Real Estate Update: The Canadian Conundrum

As a member of the Global Alliances Committee at the National Association of REALTORS®, I recently gave this short presentation at their Midyear Conference, May 16, 2012 in Washington D.C..

Here is a quick update of the Canadian Real Estate Market:

We have had a very different experience than the one here in the United States.

In March, the average sale price of a home in Canada was 75 per cent higher than in the United States. Please keep in mind that the cost of building is also higher due to weather
issues.

Through the first four months of 2012, housing starts have been trending at levels not experienced during the same period since 2008. In urban areas, approximately two-thirds of new home starts have been multiple family units, including condominium apartments.

There is a condominium building boom in large centres like Toronto, Vancouver and Montreal. As a matter of fact, in the Greater Toronto Area there were 181 high-rise projects under construction in April. Put another way, this amounted to 49,822 units.

There is a shortage of listings of single-family homes in major centres, leading to bidding wars and talk of a bubble.

Canadian housing topped the Economist’s global list showing an increase of 7 per cent. It stated that Canadian homes are 54 per cent overvalued relative to an undervaluation in the United States of 19 per cent.

So what is driving Canada’s market and what differentiates us?

Canada does not allow deductibility of mortgage interest and there is no Capital Gains Tax on personal residences.

Canadians cannot walk away from their mortgages without major financial repercussions that affects their personal covenant. According to the most recent statistics, slightly more than one-third of one per cent of mortgages is in default in Canada.

Mortgage rules at Canadian banks are much more conservative, generally allowing a Gross Debt Service Ratio of not more than 35 per cent. Even with today’s lower interest rates, applicants can only be approved when they also qualify at higher rates as well.

Major centres are experiencing condo booms but are they really based on demographics? Baby boomers are migrating to condos from larger single-family homes. First-time buyers and young families are moving to the condo market to be centrally located, as well as new Canadians and investors.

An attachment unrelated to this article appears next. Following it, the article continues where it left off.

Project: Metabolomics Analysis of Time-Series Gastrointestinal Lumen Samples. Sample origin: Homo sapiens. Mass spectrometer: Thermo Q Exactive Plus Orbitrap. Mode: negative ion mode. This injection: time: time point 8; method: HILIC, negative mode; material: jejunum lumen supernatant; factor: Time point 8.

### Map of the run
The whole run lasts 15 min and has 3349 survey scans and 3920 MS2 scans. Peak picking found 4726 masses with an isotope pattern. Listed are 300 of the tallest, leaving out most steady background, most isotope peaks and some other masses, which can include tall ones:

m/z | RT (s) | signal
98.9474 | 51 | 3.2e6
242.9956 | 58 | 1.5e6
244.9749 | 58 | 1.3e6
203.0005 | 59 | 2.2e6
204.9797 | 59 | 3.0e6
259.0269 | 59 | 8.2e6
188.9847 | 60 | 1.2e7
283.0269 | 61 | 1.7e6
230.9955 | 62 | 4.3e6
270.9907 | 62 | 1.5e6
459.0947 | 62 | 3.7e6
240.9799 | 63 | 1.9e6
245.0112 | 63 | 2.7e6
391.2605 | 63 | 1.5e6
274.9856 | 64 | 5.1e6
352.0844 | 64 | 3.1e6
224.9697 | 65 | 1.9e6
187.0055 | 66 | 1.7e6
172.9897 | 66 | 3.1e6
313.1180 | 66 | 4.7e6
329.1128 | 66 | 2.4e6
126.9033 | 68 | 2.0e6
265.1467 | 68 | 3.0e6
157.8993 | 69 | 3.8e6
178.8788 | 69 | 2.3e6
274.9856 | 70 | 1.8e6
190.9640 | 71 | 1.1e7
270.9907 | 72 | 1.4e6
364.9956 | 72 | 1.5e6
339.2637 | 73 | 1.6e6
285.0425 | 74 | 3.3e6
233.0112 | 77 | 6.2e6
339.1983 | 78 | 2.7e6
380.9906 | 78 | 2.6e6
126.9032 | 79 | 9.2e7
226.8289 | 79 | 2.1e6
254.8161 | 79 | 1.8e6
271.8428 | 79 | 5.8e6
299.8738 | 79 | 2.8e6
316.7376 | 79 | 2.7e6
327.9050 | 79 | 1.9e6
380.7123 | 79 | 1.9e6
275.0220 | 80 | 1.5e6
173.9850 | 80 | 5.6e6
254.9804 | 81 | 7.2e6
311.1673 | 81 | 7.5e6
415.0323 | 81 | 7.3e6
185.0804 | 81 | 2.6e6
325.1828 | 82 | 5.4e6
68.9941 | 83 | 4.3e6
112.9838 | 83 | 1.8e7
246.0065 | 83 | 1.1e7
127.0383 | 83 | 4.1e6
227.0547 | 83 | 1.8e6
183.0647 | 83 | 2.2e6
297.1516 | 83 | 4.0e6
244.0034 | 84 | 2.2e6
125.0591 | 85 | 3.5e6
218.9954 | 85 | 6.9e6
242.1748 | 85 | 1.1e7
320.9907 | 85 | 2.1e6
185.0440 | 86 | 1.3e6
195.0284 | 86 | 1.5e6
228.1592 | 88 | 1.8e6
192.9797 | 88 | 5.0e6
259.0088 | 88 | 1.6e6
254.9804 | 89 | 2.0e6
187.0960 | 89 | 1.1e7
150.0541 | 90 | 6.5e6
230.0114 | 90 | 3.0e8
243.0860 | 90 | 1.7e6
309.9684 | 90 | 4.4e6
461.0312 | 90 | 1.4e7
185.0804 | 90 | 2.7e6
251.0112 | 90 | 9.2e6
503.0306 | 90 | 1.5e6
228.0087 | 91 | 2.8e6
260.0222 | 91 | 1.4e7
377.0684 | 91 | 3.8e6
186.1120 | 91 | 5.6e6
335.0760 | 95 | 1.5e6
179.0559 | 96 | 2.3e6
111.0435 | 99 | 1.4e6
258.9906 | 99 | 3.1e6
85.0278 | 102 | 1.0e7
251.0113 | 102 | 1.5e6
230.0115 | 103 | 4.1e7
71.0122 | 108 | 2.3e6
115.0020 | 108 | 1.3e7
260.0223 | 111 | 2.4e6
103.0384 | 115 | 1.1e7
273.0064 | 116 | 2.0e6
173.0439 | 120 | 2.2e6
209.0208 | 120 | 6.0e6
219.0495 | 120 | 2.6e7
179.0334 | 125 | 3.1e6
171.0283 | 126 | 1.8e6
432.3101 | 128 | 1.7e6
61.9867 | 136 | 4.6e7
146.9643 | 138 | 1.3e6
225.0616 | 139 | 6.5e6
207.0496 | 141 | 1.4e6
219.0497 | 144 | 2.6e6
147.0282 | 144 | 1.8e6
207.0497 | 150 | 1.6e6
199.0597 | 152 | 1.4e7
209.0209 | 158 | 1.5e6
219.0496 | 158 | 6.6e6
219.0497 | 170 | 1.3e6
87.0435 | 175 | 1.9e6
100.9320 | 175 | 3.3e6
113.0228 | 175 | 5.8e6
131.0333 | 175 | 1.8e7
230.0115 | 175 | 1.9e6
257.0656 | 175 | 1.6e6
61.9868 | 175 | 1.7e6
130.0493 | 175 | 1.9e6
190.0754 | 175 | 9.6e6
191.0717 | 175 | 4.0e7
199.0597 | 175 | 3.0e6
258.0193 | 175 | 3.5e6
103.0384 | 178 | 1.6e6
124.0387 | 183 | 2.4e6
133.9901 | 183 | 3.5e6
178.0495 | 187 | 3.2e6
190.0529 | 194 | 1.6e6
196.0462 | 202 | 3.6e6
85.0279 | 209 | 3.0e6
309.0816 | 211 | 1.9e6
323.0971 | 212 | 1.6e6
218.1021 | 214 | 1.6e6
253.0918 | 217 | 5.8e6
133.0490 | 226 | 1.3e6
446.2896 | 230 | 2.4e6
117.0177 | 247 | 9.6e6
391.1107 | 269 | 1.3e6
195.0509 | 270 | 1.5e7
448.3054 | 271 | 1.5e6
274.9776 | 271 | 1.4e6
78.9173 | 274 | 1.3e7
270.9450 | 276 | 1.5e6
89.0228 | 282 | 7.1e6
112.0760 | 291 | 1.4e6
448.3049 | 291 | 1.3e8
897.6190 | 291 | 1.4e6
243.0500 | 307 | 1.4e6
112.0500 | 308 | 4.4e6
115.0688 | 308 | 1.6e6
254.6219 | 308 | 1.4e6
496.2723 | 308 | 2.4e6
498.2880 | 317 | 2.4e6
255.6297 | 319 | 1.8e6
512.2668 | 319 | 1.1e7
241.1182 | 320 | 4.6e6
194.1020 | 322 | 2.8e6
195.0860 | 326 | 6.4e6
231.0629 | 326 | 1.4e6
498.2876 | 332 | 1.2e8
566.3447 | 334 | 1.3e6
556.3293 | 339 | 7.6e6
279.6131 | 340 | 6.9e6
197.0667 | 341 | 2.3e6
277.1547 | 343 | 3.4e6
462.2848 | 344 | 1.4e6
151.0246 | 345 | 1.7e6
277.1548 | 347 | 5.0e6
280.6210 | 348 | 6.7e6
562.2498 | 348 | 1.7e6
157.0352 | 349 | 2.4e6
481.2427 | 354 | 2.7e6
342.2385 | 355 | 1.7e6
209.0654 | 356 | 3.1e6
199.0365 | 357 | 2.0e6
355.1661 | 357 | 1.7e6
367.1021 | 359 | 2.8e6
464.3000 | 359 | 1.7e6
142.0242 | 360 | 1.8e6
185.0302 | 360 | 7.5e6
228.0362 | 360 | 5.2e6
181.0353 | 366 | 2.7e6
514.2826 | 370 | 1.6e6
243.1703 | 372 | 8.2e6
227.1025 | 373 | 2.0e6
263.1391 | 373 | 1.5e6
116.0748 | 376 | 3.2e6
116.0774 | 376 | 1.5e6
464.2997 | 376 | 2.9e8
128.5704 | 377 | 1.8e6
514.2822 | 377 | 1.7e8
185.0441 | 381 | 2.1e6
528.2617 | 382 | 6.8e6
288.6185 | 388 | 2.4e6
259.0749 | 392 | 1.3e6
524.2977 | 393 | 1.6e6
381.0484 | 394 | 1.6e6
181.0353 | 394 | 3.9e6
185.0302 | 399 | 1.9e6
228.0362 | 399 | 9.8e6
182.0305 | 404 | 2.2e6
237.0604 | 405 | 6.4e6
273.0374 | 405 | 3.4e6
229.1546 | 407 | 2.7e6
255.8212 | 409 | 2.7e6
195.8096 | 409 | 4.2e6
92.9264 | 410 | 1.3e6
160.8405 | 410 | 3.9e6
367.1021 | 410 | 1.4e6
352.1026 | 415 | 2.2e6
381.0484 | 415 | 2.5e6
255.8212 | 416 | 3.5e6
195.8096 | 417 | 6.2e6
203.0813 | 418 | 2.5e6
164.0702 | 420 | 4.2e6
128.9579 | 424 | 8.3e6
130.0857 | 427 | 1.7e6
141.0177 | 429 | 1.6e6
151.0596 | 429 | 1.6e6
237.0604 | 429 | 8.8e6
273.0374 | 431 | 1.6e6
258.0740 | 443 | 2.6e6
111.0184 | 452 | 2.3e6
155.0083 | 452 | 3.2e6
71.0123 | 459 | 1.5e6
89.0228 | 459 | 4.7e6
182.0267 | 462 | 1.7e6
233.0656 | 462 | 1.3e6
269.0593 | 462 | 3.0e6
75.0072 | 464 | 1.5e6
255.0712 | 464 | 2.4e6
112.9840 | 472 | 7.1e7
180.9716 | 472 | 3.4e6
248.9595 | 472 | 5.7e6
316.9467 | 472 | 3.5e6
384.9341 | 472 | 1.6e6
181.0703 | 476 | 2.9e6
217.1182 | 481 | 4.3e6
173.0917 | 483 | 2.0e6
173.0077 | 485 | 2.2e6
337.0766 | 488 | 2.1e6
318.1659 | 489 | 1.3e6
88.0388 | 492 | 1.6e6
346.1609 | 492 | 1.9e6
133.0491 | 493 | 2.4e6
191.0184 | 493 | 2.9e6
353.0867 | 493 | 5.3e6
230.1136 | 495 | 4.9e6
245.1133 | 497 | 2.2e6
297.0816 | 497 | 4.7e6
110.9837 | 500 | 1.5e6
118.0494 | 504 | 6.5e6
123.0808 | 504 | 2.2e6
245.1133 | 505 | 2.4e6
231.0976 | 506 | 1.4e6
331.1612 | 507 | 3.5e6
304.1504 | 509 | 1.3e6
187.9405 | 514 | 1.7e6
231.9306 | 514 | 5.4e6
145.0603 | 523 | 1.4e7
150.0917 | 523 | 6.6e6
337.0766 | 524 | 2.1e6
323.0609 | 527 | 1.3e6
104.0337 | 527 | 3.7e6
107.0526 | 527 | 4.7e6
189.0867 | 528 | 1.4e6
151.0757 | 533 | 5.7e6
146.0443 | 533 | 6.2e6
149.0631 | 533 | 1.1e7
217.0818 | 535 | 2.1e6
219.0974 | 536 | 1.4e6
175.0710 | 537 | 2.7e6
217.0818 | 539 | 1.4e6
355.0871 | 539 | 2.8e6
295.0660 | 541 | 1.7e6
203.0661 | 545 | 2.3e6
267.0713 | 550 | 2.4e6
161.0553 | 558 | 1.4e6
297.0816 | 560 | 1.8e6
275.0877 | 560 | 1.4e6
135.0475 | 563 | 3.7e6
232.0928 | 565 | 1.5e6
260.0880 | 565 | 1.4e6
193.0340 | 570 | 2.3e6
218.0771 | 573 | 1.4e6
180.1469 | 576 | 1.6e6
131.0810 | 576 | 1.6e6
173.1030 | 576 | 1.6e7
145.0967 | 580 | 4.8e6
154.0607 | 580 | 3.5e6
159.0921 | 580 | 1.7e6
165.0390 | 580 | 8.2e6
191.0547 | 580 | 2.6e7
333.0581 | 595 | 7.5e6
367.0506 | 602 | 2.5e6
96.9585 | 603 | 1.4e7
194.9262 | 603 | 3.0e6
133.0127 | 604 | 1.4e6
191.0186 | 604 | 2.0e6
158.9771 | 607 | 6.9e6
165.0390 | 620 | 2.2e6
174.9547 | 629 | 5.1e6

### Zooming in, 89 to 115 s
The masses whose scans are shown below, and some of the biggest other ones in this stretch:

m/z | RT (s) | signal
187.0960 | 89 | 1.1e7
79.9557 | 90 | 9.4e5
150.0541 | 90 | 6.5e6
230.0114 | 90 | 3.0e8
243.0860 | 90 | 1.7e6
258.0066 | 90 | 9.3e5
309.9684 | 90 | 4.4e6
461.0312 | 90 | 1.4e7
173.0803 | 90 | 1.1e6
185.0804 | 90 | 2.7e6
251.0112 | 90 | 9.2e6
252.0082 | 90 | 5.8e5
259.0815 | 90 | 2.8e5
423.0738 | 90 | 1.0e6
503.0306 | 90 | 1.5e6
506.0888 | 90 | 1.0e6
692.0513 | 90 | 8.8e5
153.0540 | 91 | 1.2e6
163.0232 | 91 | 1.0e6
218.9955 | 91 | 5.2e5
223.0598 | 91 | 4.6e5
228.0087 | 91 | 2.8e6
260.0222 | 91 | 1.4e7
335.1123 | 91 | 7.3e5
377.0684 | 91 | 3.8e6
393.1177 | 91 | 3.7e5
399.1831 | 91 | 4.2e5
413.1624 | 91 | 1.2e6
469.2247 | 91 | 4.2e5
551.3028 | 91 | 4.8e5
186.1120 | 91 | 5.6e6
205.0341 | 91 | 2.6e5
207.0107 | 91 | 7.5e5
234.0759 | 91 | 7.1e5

Seventy per cent of new immigrants are moving to Toronto, Vancouver or Montreal and they want to be close to their jobs, their communities and resources. Whether true or not, there is a perception amongst immigrants that immigration to Canada is easier to achieve than immigration to the United States.

Offshore Investors:

Toronto and Vancouver have become the centres that offshore investors are flocking to in order to establish financial footholds. They are schooling their children and moving assets offshore to Canadian centres. They are not always looking for the same metrics that North American investors will look for and are not always renting out their purchases, instead leaving them empty while paying taxes and maintenance fees. Many of these offshore buyers come from countries without the strong property rights that we have in North America. How much of the market they comprise is only a guess as there is no means of monitoring them.

This conundrum in the Canadian real estate market has led to pundits on either side making claims of a bubble. My guess: the market will go up and the market will go down…when and why is purely speculation.

Thank you.

Leave a Reply

Your email address will not be published. Required fields are marked *